Leadership Tips: Vol. 69 — Business Management Daily: Free Reports on Human Resources, Employment Law, Office Management, Office Communication, Office Technology and Small Business Tax Business Management Daily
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Leadership Tips: Vol. 69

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in Best-Practices Leadership,Leaders & Managers,Management Training

Wear your heart on your sleeve. Emphasize with customers’ deep-seated concerns by moving from passion to compassion in marketing, suggests John Gerzema of Young & Rubicam. Example: In January, Hyundai said that for 12 months, it would allow car buyers to return their vehicles without penalty if they lost their jobs. In March, Ford and General Motors announced a similar program.

— Adapted from “From buy, buy to bye-bye,” The Economist.

Can you predict whether a career will careen off track?
A recent Center for Creative Leadership study found that career derailment is more likely if an executive is less trusting; is more conceptual and abstract; and tends to reveal personal information about himself.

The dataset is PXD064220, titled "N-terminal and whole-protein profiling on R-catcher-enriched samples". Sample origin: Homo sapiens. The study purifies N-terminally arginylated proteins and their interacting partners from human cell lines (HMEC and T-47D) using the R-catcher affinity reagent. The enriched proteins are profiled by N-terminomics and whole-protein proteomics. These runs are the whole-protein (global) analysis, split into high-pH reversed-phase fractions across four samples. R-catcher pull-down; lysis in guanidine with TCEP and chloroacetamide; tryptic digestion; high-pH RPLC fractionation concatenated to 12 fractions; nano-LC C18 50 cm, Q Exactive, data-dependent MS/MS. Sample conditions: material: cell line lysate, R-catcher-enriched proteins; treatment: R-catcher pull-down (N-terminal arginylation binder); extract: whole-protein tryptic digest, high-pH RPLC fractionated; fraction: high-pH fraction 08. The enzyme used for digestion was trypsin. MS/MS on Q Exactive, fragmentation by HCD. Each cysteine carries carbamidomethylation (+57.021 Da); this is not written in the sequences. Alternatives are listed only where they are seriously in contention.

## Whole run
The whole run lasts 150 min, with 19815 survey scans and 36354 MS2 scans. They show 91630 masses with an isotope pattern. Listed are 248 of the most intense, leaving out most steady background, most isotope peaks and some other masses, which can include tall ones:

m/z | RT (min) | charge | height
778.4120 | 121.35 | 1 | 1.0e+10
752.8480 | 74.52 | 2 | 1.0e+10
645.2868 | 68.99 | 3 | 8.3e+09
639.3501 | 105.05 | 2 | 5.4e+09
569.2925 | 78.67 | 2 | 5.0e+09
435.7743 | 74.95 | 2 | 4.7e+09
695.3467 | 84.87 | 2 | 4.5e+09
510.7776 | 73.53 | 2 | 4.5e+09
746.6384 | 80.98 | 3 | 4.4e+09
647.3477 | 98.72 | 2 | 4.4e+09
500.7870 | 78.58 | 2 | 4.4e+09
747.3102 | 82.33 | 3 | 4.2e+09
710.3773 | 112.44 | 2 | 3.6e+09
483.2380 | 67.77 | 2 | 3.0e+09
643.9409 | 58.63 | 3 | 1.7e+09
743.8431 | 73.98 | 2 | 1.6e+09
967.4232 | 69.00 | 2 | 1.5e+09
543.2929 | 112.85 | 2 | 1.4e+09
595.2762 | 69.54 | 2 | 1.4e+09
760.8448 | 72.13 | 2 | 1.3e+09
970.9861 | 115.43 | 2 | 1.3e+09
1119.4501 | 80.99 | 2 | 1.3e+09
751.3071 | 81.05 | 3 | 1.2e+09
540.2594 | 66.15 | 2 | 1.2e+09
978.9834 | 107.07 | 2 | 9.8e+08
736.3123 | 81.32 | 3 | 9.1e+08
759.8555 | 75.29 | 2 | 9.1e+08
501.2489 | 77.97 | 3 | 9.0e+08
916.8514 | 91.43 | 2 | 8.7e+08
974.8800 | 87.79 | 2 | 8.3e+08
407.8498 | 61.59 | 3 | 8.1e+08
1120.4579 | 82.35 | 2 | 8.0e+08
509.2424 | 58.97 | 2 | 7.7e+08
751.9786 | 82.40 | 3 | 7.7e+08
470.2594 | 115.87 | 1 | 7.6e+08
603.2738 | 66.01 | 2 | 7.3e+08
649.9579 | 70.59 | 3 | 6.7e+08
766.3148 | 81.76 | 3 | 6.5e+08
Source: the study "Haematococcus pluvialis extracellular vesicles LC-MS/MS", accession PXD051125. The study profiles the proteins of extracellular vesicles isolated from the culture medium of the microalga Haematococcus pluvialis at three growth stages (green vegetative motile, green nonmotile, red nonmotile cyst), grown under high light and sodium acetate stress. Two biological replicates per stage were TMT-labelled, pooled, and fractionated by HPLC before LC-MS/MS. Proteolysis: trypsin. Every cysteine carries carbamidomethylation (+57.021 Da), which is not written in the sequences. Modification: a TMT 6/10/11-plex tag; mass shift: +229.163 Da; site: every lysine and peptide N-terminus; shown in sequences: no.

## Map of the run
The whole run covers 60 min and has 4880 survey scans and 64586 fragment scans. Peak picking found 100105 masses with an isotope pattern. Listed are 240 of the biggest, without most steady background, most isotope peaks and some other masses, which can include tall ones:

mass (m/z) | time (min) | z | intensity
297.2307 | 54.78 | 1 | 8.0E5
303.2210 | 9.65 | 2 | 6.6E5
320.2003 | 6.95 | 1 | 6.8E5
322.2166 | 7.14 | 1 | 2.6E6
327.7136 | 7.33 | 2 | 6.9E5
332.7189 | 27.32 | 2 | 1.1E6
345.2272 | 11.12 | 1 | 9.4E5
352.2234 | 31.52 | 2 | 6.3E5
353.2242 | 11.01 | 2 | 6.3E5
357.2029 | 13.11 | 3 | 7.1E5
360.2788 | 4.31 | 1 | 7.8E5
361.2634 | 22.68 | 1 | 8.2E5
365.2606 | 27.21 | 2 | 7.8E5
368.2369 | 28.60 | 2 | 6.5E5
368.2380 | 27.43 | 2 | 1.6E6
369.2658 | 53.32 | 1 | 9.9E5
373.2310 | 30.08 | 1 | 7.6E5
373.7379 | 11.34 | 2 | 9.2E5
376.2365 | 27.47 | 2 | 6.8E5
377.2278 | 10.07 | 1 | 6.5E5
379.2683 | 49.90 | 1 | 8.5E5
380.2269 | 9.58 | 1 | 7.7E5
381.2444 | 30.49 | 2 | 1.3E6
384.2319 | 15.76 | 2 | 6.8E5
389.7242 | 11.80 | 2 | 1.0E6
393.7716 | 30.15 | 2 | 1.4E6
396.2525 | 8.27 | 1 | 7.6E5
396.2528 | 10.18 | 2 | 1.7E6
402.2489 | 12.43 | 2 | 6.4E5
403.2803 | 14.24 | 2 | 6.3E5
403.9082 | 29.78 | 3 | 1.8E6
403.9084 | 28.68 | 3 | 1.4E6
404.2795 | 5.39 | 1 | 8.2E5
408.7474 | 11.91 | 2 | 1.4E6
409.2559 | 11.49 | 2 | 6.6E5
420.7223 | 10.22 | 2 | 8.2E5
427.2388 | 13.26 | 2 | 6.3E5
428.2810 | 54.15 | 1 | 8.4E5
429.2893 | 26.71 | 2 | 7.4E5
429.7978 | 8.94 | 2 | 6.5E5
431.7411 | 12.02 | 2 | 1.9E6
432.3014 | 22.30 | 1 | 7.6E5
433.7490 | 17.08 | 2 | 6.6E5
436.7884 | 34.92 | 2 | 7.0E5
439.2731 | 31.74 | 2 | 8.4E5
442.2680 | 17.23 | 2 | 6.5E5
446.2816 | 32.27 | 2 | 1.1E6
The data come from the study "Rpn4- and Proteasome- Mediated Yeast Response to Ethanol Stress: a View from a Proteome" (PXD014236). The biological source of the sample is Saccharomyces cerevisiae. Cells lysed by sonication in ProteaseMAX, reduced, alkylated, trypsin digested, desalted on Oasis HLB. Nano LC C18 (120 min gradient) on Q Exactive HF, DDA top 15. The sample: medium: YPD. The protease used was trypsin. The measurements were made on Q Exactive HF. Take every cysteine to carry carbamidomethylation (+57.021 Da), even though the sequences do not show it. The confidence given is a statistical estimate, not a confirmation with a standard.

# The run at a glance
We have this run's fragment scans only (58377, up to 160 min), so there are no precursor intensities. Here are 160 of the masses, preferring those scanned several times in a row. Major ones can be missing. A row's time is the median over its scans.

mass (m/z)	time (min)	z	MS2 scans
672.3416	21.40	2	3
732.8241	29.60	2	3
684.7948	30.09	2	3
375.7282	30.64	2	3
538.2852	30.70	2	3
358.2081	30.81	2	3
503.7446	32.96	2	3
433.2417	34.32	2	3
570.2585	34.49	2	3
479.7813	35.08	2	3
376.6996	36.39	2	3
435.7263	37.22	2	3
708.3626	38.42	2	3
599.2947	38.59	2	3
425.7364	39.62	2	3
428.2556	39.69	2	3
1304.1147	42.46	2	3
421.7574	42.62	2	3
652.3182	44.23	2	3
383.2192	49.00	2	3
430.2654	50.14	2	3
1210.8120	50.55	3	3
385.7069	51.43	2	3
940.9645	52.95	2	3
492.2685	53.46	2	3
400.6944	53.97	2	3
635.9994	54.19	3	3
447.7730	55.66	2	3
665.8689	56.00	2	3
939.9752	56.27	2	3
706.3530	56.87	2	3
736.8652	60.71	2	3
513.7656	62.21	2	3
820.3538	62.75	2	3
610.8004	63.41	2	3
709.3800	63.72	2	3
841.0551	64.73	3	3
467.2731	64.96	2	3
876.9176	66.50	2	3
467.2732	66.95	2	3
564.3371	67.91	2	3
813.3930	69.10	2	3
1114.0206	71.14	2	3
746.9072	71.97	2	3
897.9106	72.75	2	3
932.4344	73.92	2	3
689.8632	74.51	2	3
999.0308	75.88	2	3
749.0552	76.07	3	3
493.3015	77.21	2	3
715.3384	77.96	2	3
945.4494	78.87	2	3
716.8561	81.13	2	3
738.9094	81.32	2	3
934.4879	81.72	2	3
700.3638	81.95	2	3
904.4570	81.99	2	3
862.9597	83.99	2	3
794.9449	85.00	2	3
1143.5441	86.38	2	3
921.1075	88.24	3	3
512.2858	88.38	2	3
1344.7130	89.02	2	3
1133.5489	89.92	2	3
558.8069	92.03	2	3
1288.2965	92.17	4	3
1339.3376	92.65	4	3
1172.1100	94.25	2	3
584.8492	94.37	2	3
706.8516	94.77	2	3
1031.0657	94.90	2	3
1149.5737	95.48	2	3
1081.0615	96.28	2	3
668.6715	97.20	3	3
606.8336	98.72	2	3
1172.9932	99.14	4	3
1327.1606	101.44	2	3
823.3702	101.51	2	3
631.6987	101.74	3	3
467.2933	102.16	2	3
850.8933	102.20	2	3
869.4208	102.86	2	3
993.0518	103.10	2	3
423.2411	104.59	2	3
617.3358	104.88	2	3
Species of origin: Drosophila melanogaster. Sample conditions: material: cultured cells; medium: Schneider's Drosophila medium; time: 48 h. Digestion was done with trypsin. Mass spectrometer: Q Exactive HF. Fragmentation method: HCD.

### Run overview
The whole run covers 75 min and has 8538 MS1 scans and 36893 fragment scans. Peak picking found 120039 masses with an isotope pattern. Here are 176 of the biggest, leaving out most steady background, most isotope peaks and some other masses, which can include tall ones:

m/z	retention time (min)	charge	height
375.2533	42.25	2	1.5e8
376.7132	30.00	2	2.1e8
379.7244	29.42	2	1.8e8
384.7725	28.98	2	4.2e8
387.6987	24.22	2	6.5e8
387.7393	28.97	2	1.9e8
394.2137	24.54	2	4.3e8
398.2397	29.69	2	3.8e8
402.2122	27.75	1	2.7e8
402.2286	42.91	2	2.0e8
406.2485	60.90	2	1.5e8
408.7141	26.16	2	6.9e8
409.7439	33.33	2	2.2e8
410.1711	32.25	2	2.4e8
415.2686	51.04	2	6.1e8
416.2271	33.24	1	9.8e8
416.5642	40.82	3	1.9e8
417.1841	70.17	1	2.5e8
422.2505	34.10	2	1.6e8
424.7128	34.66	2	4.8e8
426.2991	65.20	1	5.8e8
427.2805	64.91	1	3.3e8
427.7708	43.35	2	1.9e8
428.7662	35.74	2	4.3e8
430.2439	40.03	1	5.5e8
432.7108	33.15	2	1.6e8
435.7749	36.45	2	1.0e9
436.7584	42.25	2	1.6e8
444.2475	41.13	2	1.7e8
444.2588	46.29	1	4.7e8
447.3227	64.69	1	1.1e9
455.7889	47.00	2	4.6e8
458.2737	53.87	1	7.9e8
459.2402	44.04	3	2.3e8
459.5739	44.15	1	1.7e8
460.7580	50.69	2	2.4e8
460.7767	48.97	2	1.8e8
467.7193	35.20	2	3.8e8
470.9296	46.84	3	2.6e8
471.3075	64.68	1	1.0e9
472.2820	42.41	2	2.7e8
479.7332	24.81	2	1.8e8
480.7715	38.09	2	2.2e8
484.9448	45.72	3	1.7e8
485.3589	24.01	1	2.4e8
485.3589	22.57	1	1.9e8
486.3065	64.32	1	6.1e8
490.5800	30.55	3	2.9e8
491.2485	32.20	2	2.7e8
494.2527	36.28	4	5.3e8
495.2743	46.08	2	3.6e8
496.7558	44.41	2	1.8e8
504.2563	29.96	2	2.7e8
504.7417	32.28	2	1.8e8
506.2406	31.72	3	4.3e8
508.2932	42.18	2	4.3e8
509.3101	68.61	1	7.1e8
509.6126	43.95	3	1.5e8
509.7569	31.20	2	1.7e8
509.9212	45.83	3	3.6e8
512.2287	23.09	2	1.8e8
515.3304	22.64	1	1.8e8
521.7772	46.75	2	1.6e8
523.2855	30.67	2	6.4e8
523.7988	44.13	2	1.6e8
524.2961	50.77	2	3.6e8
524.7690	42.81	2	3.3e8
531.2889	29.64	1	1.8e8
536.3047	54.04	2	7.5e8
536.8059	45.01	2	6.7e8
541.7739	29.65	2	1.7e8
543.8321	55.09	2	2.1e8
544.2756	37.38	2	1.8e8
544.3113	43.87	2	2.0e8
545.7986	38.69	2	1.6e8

Educate managers with faster, more specific training.
The trend is to pick up tailored programs offered by consultancies, which can cost 50% less than business school programs. Employees need applicable skills that will help them navigate the downturn, says one chief learning officer. That’s something private education firms provide.

Move beyond traditional risk-management
to lead your company through faster times. Businesses around the world have become increasingly interdependent, which brings benefits and risks. The new way to manage risk requires going beyond known issues to look at those interdependencies. Call it Risk Management 2.0. Form a team to look beyond traditional boundaries and come up with two or three major links that the company has not thought about.

— Re-thinking Risk Management: Why the Mindset Matters More Than the Model, Knowledge@Wharton.

Read voice mail messages from the road with PhoneTag
(www.phonetag.com; starting at $9.95 per month). The transcription services delivers your voice messages, including call-back numbers, as e-mail or text messages, so you can read them without dialing in.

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